Anybody up for the big poke way out there??? Should we be? What does it mean? Why are we here?
Who would have thought it? Well I did. …And since I’m typically not the first guy to think of the hot new idea, that means others are well ahead of me. I’ve had friends reloading the steel cases you see loaded freshly from brands like Wolf for a number of years. They’re careful and they inspect things thoroughly. The people all say the same things. “We pick them up with magnets, we’re careful about our reloading procedures, we don’t max pressures, etc. and we get along fine…”
So will a two piece nickel/aluminum-stainless steel case do the trick? I say, why not try it? The claims include:
- Stronger, cheaper and half the weight of brass.
- Greater corrosion resistance.
- More internal volume.
- More consistent ignition.
- +P velocities without +P pressures.
- Cases won’t stretch, no trimming required.
- Withstands 40 or more reloadings.
- Picks up with a magnet.
- Can be anodized different colors for instant ID.
I’ve gotta tell ya… That’s a fine list of attributes. The most common thing I hear from people who poo poo the reuse of steel cases? “It’ll wear your dies out quickly…” I have to ask you guys, when was the last time you wore out a die? So if I only get 150K rounds out of a resizing die that costs $20, am I really at a disadvantage? I’d say not. Granted, I just yanked that number out of the sky, but you get my point.
Read this article. I think I’m ready for a better mouse trap. What about you?
A quick response to a question I was asked by Bob from Creative Arms about whether the HPA would be passed or not. Here’s the article the question stemmed from:
Here’s my VLOG response:
Here’s the ARTICLE from Army Times. Yup. So what is our response? Do we even need to say anything? Is it necessary to weigh in? Hell yes it is…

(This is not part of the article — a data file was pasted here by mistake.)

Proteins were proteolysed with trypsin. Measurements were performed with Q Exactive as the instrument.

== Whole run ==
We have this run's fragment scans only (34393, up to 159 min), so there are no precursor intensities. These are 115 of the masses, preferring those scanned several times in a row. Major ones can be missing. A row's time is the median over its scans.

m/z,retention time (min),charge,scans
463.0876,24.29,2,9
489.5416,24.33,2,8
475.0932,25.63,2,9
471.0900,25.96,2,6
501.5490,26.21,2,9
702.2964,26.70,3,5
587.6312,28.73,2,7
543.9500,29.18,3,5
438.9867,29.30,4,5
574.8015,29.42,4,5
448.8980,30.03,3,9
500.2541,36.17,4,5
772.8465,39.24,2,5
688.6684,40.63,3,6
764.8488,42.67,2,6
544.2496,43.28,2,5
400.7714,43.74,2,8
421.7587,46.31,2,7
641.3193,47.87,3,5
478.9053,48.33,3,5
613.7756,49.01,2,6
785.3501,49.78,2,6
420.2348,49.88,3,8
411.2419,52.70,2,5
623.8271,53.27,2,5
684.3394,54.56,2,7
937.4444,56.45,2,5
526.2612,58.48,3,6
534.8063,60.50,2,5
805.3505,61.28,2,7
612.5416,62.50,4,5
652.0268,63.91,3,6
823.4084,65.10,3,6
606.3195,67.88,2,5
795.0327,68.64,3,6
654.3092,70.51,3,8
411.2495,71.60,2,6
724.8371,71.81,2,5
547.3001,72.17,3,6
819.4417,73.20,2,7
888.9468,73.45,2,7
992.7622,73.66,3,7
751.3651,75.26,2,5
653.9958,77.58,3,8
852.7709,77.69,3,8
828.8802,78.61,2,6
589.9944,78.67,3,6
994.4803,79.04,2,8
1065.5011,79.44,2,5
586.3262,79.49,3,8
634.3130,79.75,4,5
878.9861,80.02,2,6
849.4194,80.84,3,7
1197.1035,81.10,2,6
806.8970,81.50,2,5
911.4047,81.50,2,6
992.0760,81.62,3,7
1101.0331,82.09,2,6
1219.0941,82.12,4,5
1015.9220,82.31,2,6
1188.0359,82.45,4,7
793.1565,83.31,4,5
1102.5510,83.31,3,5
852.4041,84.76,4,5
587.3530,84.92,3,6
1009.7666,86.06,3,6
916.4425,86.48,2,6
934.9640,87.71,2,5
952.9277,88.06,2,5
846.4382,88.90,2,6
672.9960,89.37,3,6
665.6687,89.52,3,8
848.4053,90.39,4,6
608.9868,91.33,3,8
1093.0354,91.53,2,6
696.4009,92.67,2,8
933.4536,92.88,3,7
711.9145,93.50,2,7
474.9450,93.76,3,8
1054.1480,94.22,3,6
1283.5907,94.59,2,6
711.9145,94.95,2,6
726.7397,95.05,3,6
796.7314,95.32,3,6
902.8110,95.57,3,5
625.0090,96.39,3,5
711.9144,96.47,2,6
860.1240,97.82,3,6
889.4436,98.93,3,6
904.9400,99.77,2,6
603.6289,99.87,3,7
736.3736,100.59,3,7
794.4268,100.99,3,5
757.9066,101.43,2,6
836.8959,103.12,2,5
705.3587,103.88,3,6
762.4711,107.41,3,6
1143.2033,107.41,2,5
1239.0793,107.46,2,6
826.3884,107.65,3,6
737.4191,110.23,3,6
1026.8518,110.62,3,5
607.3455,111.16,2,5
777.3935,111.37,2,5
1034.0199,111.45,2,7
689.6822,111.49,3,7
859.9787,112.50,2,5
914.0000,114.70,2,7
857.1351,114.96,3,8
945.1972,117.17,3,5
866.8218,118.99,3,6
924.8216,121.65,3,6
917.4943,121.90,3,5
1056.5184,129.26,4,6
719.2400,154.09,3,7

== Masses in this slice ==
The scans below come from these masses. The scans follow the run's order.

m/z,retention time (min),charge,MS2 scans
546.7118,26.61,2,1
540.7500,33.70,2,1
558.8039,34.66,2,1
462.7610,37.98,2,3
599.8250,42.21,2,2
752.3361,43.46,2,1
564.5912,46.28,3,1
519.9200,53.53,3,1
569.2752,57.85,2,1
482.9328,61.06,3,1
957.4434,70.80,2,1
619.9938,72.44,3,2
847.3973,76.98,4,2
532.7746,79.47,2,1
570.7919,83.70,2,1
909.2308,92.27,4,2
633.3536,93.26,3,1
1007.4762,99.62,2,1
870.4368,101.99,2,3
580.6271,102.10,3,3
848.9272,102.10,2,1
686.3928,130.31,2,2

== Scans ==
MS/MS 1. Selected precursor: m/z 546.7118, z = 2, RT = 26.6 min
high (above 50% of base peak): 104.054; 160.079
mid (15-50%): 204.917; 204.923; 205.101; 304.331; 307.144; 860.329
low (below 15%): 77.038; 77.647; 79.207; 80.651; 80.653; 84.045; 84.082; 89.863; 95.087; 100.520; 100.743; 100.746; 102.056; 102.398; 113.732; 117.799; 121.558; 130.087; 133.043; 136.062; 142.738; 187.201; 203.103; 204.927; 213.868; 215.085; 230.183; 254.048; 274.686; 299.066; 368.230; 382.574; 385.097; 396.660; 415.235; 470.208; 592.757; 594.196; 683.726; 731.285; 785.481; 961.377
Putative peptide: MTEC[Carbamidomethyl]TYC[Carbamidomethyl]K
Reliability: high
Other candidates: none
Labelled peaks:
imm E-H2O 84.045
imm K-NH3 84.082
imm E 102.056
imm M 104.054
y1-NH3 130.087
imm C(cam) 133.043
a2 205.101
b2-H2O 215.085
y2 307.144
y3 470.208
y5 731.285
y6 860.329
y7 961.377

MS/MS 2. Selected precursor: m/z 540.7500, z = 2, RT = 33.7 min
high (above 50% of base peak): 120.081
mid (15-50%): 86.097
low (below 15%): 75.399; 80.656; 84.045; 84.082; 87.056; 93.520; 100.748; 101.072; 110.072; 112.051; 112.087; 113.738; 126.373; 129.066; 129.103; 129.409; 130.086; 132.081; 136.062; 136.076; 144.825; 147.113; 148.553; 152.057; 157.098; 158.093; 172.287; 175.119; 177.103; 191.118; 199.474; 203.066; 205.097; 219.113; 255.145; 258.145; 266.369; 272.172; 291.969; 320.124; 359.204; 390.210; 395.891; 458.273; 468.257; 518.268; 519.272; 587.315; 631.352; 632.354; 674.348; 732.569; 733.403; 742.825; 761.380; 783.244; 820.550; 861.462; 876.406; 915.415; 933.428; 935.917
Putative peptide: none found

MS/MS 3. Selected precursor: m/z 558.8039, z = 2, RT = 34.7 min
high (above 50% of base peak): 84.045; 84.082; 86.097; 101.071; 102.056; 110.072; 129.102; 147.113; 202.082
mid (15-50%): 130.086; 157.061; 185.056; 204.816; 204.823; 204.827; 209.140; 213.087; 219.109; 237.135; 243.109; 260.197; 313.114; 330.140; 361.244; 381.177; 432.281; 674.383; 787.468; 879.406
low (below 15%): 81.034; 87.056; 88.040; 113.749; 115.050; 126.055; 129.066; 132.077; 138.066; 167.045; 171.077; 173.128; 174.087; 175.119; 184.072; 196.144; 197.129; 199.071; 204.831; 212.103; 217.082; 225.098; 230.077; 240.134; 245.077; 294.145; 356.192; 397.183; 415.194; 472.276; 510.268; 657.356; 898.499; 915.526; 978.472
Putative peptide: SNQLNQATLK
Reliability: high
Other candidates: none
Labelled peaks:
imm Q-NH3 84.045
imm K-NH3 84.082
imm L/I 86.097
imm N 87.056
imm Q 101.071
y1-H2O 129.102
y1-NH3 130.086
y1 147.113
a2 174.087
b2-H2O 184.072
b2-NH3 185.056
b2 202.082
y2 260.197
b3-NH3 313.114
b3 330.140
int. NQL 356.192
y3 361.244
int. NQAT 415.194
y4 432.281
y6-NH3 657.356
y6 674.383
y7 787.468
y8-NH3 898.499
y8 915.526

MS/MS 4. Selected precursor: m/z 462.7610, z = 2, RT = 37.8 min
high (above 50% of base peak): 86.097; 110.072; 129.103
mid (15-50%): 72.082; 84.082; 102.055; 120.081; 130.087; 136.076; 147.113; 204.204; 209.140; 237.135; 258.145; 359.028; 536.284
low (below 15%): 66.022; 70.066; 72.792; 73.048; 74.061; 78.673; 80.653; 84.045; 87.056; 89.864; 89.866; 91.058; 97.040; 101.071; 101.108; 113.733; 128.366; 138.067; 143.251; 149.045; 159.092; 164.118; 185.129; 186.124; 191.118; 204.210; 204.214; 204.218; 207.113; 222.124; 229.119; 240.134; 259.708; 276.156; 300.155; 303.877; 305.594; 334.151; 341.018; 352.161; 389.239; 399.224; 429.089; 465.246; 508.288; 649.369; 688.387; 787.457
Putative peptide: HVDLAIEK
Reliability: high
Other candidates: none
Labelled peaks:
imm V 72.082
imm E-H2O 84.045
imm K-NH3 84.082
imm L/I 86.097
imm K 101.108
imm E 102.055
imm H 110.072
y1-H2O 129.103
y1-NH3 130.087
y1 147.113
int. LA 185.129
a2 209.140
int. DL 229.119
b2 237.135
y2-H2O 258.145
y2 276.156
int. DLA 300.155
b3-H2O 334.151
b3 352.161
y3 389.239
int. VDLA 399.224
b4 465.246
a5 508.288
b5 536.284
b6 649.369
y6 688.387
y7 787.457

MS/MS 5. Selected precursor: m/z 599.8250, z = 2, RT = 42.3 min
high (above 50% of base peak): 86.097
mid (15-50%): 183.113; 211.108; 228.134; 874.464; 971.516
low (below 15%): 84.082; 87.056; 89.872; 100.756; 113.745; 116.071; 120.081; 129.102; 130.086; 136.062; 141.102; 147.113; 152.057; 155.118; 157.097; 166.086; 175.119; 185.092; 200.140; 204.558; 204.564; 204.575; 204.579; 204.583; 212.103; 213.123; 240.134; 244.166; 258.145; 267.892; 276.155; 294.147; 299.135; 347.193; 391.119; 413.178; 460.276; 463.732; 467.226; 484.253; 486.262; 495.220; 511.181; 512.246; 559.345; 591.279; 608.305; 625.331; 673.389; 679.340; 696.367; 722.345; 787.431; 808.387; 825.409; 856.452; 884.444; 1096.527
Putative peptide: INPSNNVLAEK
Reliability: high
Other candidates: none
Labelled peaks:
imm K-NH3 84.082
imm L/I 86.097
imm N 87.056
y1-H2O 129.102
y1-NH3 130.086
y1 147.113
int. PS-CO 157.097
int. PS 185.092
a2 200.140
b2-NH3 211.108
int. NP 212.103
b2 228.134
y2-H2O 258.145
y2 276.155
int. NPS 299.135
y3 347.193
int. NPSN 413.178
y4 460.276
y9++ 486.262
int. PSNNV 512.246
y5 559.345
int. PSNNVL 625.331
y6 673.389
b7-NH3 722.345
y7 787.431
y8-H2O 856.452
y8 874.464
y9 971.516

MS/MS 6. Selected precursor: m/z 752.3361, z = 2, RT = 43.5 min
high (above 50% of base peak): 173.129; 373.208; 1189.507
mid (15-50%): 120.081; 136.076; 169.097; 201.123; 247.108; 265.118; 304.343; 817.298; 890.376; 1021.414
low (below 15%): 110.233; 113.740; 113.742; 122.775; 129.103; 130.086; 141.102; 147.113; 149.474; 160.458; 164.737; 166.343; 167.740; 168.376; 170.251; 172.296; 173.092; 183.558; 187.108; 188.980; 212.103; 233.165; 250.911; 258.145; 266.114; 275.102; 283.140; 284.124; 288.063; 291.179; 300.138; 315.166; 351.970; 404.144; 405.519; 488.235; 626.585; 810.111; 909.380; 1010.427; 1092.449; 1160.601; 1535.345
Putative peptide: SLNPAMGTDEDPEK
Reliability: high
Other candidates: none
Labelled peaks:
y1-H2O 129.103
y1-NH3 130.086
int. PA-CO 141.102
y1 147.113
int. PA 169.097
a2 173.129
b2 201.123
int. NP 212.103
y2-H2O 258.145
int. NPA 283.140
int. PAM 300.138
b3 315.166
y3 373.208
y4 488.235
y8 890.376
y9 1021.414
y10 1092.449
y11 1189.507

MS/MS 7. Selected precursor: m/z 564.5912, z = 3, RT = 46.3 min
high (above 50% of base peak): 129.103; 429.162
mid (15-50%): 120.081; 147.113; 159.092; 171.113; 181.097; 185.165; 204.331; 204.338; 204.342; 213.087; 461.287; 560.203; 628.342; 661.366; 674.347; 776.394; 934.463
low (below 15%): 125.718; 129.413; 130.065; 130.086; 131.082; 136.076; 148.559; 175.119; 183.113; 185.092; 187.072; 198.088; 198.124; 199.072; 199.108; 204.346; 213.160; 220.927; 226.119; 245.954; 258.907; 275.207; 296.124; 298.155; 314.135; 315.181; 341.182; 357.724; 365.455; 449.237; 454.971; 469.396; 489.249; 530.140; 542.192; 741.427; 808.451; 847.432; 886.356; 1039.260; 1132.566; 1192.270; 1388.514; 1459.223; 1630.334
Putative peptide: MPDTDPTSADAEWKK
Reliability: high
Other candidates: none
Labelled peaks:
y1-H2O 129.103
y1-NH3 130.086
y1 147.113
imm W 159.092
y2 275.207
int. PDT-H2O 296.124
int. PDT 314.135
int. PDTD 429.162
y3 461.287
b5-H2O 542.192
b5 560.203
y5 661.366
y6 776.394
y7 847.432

I’m somewhat reserved on this one, but hopefully testing was thorough a and good decisions were made.
Personally, while I admit freely I’m a Glock fan, I’ve been elbow deep in so many weapons for so many years, I’m not shocked to see this playing out like it has.
While nobody learned could argue there is a more simple weapon up for consideration than an average Glock, simplicity isn’t the only consideration. There’s a trend towards modular, and it is being pushed heavily. Personally, I think it’s pretty dumb. But… I can see why.
As I was leaving the power systems industry I had many customers that were literally building mediocrity into their business plans. No joke. Many were scrambling to achieve two things. First, they were trying to automate everything possible to avoid the reliance on human beings. Second, they were forecasting significant decreases in proficiency as they projected the ‘younger’ generation coming into the workforce would simply not put out “X” amount of work in an average 40 hour week. That’s troubling. I suppose you can either prepare for the future by making things idiot proof or you can elevate your people. The Army has chosen to embrace the dumb.
This doesn’t mean that the Army is comprised of stupid people. I’m simply saying they are catering to the lowest common denominator as we descend into modularity. Some would argue with me this is necessary. Some would argue otherwise.
We tried to make a modular ‘fighter, bomber, surveillance’ jet and it appears to be good and terrible at the same time. We also have to consider the armed services want parts hangers and not smiths. so they probably benefit from sub assemblies you take out and chuck in the trash while popping a new one in. This is wasteful and costly, but easy for folks.
Like the zen master said, “we’ll see”…
I recently had a discussion, on facebook of all places, that turned south quickly, but came back around in the end. Short version? I happened across a post from a friend that expressed unhappiness with the lack of professionalism as well as the “me, me, me” attitude at SHOT show this year.